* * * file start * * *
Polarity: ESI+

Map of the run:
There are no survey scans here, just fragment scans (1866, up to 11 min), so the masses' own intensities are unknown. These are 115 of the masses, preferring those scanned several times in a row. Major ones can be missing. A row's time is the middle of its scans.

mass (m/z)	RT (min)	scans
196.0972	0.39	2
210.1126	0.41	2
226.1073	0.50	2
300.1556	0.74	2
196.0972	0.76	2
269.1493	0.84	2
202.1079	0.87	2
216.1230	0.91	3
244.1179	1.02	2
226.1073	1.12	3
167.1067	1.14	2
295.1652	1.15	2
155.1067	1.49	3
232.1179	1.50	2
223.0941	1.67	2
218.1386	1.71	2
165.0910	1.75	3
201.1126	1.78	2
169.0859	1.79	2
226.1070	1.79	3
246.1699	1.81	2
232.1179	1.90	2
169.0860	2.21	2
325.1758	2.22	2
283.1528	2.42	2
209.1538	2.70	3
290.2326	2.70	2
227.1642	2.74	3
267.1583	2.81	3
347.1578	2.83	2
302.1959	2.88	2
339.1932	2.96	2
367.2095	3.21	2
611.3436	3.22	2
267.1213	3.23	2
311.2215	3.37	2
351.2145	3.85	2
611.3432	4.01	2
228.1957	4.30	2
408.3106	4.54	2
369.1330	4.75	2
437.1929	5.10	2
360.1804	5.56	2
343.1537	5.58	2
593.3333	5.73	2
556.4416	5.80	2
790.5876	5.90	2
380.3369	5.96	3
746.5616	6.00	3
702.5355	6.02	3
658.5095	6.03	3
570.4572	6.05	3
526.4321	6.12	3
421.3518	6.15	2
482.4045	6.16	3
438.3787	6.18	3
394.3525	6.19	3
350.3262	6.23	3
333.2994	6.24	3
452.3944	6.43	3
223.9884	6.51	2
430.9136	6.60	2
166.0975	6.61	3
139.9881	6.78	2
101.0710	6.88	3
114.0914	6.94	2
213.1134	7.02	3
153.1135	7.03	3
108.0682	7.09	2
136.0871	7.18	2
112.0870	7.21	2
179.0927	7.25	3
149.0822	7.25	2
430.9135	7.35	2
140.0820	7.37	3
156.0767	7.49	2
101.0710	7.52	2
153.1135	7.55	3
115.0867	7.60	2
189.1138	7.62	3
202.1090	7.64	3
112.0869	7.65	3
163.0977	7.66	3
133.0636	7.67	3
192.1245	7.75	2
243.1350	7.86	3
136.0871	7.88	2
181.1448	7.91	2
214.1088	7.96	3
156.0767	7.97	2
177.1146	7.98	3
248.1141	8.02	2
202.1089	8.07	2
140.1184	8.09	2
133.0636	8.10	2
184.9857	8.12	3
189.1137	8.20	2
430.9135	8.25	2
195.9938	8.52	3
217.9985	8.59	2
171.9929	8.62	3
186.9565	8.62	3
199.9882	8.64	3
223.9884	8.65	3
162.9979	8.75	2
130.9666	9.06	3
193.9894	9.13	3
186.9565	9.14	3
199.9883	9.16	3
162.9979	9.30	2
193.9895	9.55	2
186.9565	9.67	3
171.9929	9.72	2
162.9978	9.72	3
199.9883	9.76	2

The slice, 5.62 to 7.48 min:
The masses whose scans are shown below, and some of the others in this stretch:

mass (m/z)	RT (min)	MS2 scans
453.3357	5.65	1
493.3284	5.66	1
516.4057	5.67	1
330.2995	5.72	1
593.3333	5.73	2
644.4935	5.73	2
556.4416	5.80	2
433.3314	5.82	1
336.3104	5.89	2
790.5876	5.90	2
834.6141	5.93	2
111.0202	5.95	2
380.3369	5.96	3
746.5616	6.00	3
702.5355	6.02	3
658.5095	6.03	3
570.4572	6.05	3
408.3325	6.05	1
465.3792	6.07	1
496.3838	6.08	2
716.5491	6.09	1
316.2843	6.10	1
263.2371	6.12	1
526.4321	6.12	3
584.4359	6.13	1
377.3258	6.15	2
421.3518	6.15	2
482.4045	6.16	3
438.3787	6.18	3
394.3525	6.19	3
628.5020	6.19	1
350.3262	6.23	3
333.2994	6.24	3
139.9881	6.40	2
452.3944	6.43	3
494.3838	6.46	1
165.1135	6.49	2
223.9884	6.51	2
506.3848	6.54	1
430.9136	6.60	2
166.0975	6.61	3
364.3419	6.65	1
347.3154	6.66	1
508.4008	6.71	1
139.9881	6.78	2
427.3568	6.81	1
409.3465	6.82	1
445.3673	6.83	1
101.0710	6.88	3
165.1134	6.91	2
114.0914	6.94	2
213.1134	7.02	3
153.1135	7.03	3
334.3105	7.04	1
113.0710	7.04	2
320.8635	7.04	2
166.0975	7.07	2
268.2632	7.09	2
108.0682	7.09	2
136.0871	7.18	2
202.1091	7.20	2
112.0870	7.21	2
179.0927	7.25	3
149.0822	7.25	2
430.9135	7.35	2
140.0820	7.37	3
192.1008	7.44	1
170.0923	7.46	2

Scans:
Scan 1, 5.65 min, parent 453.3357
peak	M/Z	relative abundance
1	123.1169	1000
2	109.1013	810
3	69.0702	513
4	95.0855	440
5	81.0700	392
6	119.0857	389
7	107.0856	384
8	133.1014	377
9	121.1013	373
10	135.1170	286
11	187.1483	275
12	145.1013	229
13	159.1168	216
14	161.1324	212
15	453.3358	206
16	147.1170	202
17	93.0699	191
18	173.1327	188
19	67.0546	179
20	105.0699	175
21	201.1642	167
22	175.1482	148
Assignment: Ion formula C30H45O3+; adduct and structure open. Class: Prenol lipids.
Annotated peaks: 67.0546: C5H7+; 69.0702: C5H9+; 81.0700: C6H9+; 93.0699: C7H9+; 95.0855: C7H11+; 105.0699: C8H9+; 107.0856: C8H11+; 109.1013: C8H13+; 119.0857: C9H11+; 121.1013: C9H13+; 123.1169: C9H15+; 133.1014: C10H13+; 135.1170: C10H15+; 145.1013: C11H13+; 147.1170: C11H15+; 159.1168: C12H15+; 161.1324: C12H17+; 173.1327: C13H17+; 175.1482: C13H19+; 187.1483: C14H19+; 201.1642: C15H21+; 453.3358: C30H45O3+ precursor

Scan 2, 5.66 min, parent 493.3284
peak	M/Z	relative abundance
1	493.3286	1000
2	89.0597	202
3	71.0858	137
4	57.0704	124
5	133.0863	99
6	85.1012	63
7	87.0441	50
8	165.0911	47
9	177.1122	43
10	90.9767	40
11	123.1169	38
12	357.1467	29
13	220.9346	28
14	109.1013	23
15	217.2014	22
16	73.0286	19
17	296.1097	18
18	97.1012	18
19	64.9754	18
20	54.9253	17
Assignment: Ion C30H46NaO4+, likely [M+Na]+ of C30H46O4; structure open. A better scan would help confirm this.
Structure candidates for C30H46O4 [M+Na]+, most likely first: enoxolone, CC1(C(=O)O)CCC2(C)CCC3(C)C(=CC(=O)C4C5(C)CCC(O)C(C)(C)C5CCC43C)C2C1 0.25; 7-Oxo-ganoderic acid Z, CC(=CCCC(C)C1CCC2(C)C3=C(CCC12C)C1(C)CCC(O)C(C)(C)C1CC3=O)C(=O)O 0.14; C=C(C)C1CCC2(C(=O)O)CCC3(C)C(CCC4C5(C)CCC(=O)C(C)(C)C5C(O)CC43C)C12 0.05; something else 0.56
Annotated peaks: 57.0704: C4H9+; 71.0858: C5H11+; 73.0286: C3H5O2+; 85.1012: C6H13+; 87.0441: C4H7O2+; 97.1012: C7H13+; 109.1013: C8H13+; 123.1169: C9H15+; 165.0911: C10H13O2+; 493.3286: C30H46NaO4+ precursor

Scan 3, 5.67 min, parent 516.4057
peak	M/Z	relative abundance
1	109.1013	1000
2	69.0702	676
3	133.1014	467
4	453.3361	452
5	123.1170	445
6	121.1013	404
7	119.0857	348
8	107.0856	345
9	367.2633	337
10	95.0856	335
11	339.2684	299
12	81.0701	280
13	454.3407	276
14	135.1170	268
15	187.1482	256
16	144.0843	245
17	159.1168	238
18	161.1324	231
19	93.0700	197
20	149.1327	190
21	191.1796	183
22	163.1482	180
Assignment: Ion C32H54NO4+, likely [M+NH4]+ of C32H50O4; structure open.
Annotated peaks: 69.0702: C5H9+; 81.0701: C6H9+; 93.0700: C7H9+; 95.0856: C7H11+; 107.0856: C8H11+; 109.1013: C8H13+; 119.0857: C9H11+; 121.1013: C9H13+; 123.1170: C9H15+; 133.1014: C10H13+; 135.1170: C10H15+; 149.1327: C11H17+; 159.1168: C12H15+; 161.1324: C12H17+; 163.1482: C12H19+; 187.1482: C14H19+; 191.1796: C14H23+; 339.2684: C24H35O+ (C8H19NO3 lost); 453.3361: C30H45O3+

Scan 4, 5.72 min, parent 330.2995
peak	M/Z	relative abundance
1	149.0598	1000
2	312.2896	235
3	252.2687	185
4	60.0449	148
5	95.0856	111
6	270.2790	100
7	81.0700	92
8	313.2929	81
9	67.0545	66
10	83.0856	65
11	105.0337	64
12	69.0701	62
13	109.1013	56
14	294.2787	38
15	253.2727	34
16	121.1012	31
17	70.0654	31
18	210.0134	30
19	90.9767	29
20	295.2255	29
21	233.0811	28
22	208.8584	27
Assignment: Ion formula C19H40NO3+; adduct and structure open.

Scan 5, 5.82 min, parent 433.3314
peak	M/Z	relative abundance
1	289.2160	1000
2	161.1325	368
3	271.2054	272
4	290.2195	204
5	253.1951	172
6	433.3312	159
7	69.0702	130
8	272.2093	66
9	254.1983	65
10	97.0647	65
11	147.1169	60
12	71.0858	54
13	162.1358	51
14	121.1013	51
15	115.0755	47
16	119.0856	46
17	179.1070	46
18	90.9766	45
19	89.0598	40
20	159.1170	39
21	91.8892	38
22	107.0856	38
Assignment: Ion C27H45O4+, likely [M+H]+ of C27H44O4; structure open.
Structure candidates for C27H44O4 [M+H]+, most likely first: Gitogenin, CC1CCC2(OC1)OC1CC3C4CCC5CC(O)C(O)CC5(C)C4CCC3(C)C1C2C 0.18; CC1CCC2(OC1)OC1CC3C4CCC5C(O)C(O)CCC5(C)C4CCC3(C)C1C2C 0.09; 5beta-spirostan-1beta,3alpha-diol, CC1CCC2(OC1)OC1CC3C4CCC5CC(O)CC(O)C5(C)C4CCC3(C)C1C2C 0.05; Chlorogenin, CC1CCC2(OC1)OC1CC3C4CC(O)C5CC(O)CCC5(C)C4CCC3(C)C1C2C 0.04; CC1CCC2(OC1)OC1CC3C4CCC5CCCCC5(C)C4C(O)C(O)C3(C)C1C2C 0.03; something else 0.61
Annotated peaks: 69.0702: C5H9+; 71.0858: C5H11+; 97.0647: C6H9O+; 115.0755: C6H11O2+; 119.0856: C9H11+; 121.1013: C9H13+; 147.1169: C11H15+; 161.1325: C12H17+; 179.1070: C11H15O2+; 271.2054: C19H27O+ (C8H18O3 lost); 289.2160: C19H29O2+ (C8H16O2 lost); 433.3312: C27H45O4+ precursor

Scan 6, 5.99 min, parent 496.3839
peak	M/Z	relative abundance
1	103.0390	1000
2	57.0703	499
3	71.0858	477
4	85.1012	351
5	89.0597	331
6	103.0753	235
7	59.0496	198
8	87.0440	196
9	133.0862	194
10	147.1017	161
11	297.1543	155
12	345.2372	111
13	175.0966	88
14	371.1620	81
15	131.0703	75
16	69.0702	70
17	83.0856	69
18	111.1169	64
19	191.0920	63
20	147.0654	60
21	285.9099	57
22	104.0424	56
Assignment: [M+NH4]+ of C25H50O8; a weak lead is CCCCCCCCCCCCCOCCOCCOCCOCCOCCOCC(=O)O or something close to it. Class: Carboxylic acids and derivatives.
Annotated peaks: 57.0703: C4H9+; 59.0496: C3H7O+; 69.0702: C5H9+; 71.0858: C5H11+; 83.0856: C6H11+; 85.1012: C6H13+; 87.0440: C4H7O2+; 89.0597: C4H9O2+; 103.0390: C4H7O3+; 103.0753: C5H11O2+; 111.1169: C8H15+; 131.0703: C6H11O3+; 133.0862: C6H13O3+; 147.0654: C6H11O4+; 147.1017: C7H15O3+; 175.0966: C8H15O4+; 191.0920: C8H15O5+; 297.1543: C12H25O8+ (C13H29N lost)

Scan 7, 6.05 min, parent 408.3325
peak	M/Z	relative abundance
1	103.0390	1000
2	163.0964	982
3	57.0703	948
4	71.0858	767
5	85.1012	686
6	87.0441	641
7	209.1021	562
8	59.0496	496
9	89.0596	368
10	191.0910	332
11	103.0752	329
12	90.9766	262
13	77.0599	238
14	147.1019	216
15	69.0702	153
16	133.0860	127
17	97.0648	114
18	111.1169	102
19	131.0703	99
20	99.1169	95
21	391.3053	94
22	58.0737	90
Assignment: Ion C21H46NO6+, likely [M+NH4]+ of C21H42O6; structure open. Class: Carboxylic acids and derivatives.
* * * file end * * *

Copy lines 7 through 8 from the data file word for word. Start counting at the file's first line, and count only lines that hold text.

226.1073	0.50	2
300.1556	0.74	2